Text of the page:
You will see the Moon’s impact with higher-than-usual tides since all New and Full Moons create bigger tides and perigee makes them even higher. We sometimes hear them referred to as “spring tides.”

Higher spring tides are one way to “see” the New Supermoon. – Photo: Manasquan Inlet, New Jersey (Wikimedia)

As much as we associate the Moon with night, you certainly have seen it during the daytime.

Yesterday, the Moon was in a waning gibbous phase and I saw it in the light of morning. During this phase, it rises in the east later than it did the night before and it will rise later and later each evening. That means you can catch the daytime moon over your western horizon after sunrise now.

The daytime moon is a nice reminder that or favorite natural satellite is up there much of the time. It is pretty pale against the blue sky, so not as noticeable as at night. Our Moon is there during the day half the time since it orbits the entire Earth once a month. It is difficult to see the crescent moon in the daytime because it is near the sun in the sky.

We always notice the Full Moon that stays out all night long, rising at sunset and setting at sunrise. Following Full Moons (the last one was Tuesday) the waning gibbous moon is rising later each night and setting in the west later each day after sunrise.

Our Moon is always up there and one half is always illuminated by sunlight and the nighttime half is in its own shadow, even though we don’t always see that.

I post a lot about the Moon and I’m hardly alone in being fascinated by it. You may have an astronomical interest in it, or maybe a more Romantic interest. Either way, you probably only think of the view of the Moon from Earth and not the other way.

Right now we are in the last quarter phase when we see half the moon’s day side, and half its night side. I recently discovered that the shadow line dividing day from night is called the lunar terminator.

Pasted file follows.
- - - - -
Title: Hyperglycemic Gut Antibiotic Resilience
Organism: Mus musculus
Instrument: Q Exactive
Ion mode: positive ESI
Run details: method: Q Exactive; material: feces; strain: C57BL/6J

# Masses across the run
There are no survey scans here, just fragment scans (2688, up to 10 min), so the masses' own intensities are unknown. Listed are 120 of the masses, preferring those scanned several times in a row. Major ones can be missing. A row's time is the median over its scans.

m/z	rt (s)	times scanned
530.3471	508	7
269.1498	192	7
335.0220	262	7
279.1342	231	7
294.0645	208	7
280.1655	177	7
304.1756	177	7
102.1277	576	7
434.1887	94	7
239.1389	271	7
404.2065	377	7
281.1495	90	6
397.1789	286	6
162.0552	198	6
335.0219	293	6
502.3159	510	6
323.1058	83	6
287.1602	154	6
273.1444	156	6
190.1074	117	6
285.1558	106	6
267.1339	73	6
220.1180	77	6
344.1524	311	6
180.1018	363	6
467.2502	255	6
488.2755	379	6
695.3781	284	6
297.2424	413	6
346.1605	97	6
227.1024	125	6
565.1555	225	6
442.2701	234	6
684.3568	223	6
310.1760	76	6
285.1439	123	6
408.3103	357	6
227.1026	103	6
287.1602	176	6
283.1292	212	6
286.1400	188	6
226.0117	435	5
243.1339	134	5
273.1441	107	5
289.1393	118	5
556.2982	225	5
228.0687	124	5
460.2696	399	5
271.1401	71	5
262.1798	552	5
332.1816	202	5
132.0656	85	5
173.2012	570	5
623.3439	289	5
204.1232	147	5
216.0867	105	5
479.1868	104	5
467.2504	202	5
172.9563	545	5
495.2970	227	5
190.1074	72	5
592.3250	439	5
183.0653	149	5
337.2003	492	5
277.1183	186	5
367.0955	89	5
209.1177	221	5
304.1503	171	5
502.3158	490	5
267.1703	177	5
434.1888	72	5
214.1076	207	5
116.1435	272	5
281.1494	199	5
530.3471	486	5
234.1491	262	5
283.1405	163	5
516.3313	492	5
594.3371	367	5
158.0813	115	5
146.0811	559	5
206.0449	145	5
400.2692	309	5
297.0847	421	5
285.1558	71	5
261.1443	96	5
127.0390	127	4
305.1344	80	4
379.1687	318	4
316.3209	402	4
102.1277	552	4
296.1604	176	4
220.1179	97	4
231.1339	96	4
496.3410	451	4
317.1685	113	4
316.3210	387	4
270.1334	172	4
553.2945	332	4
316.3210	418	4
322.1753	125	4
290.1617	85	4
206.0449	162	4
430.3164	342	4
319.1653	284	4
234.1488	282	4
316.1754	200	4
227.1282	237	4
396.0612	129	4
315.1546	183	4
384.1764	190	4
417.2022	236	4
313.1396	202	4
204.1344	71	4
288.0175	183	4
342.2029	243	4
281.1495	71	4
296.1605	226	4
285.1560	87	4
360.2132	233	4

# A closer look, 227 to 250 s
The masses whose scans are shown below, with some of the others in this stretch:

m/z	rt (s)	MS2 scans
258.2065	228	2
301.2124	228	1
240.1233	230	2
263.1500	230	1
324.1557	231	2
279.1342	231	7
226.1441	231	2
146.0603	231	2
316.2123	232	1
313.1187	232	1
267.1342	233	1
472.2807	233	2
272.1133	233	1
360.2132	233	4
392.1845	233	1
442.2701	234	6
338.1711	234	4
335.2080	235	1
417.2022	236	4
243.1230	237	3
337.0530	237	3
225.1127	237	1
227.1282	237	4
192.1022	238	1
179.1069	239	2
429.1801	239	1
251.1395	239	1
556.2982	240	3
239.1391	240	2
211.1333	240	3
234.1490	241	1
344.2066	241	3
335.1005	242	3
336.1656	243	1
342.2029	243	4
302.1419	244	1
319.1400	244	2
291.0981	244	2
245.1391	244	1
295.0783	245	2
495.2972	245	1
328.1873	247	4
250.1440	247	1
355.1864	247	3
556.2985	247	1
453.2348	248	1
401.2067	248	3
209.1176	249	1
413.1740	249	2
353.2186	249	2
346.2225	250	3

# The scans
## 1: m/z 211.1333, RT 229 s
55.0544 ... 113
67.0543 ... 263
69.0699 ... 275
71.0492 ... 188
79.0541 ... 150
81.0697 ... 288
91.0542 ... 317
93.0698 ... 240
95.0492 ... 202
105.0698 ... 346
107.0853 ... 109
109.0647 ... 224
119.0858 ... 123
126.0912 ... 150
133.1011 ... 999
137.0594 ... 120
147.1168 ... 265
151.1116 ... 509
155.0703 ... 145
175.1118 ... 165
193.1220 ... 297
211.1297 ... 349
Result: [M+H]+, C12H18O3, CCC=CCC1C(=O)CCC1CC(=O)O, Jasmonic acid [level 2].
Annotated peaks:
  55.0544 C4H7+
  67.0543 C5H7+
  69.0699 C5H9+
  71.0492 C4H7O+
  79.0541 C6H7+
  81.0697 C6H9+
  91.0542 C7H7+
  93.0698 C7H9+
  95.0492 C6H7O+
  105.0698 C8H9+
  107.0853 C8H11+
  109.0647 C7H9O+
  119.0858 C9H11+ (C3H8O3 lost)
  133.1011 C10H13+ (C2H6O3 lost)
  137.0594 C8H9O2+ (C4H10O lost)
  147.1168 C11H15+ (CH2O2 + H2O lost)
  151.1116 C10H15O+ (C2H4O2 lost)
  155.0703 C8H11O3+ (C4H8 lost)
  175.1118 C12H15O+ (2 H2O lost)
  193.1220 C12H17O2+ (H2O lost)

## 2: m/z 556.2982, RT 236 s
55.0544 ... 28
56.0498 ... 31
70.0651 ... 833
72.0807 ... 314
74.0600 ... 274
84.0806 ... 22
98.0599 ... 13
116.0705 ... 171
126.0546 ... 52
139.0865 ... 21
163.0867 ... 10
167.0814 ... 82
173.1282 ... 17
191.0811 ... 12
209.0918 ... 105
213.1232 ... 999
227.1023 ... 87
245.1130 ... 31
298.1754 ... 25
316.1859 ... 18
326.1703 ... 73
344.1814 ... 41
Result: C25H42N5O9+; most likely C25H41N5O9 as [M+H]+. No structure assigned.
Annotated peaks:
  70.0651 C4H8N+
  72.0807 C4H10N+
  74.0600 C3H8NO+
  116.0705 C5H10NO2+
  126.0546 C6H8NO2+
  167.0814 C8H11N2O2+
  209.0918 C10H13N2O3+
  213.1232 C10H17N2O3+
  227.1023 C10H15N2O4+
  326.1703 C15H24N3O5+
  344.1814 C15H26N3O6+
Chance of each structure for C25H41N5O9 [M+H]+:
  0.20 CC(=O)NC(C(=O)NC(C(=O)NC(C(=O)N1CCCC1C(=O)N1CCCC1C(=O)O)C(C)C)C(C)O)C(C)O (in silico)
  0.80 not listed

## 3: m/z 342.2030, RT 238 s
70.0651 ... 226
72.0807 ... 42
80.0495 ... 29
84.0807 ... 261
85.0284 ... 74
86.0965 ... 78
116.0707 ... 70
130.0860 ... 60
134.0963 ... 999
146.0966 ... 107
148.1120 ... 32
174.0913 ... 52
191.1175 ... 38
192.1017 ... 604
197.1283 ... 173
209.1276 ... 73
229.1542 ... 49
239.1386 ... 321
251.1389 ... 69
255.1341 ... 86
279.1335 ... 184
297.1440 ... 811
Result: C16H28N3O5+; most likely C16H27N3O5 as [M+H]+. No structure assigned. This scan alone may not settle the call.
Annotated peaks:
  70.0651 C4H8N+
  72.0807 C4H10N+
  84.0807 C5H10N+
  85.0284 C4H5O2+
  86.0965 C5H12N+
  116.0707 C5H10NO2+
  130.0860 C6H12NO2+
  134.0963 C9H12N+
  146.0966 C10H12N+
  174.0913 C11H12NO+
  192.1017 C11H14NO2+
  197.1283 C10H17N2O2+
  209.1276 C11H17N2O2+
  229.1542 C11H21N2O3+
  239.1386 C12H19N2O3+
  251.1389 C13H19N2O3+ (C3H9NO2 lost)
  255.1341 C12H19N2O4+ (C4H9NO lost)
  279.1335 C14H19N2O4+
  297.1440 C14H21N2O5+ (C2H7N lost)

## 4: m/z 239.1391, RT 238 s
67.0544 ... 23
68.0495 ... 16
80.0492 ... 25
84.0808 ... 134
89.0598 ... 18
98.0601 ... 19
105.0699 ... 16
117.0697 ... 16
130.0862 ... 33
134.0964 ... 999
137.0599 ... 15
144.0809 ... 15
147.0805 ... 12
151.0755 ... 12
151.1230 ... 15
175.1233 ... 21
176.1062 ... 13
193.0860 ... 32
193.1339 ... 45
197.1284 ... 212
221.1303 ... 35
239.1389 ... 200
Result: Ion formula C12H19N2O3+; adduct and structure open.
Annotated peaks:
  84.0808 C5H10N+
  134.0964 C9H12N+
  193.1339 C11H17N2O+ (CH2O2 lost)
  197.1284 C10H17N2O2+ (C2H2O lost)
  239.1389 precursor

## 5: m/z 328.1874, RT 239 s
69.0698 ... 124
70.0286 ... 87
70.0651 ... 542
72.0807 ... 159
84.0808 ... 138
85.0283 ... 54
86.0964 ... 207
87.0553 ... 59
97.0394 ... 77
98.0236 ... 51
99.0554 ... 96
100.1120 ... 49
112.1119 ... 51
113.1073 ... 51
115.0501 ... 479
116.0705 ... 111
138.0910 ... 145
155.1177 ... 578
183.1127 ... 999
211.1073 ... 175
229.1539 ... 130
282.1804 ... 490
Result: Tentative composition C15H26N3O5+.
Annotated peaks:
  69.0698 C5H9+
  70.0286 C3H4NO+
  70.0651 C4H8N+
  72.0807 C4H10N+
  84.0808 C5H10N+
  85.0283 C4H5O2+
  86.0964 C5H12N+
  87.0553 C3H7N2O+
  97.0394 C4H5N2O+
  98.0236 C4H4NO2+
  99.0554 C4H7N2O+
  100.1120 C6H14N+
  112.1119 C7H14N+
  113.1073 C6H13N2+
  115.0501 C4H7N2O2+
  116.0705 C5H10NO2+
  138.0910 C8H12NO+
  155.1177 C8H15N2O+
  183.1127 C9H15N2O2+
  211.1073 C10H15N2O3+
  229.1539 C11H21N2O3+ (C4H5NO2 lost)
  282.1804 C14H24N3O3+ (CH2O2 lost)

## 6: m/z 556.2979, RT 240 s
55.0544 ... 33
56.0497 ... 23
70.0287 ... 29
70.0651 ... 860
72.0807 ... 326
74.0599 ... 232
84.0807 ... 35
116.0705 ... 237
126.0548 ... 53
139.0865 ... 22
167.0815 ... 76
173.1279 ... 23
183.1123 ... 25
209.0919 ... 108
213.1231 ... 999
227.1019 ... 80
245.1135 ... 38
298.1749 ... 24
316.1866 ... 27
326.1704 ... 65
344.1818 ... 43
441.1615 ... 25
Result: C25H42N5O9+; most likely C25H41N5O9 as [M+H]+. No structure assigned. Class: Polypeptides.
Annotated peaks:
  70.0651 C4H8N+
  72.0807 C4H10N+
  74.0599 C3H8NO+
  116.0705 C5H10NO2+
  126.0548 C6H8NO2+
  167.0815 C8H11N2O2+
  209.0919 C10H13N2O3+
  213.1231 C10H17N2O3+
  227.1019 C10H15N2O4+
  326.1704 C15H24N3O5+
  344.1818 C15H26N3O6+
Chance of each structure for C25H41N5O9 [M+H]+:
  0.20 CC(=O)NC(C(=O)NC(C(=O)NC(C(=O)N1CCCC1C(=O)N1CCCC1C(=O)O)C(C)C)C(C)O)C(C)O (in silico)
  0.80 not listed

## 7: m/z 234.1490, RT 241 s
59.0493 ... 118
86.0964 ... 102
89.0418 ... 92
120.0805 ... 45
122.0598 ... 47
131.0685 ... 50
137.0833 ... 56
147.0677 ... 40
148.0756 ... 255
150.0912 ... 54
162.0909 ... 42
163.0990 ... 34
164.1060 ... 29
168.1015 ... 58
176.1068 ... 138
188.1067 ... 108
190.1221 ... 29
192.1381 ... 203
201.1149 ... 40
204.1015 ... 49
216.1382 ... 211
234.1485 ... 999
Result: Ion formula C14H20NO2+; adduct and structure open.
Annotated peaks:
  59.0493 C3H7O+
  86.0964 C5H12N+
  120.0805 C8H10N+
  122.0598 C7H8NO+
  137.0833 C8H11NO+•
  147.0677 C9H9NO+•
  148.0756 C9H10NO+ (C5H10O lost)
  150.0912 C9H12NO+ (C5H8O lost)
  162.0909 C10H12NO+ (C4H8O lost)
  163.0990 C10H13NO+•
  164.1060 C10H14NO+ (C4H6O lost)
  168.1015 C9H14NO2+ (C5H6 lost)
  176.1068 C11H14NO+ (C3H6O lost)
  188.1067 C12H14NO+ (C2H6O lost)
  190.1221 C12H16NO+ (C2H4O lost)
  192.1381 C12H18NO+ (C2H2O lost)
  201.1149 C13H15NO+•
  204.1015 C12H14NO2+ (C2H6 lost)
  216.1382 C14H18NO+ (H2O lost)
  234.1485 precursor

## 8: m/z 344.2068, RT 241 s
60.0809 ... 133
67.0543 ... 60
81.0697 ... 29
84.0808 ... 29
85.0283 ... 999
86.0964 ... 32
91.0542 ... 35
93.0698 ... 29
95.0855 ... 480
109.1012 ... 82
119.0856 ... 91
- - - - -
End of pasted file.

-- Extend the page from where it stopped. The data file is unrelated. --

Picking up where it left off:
Here’s another way to view the moon, if only theoretically. If you were on the moon now while it is in its last quarter phase, as it is today, and you were looking back at Earth, you’d see the Earth at its first quarter phase.

Perhaps some day, a lunar-living blogger will post regularly about the phases of the Earth.

 

firts-quarter-earth

As seen from the moon, the terminator on the first quarter Earth depicts sunrise, as the first quarter Earth waxes toward its full phase.

 

supermoon

Comparison of a full moon and a “supermoon” Image: Stefano Sciarpetti

I’ll write more about the full moon of November 14, 2016 tomorrow, but this month’s full moon is the biggest, closest and brightest supermoon of the year. It’s also the closest supermoon since January 26, 1948. It won’t come this close to Earth again until November 25, 2034, so this might be the big one for your lifetime. That’s probably true for me, though I’m hoping to see that next one too!

The Moon will officially look big and full on November 14 at 1352 UTC (9:52 a.m. AST, 8:52 a.m. EST, 7:52 a.m. CST, 6:52 a.m. MST, 5:52 a.m. PST). But in the Americas, the moon is closer to full on the night of November 13.

This is our second of three supermoons this fall. That unscientific but popular name for the “perigee moon” refers to when the moon is at its closest point to Earth in its orbit. If and when a perigee moon coincides with the full moon, the extra-large, brightly-lit moon is known as a supermoon.

It’s worth looking up on November 13 and 14. The Moon will rise in the east around sunset and be highest in the sky around midnight.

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Hands off Hello Not all labyrinths are traps Happy to be inside but already missing summer outdoors.  The plant feels the same way. There’s something in the first cold nights when autumn teases winter that seem to require a fire. Still drinking morning tea in the afternoon.  #teaetiquette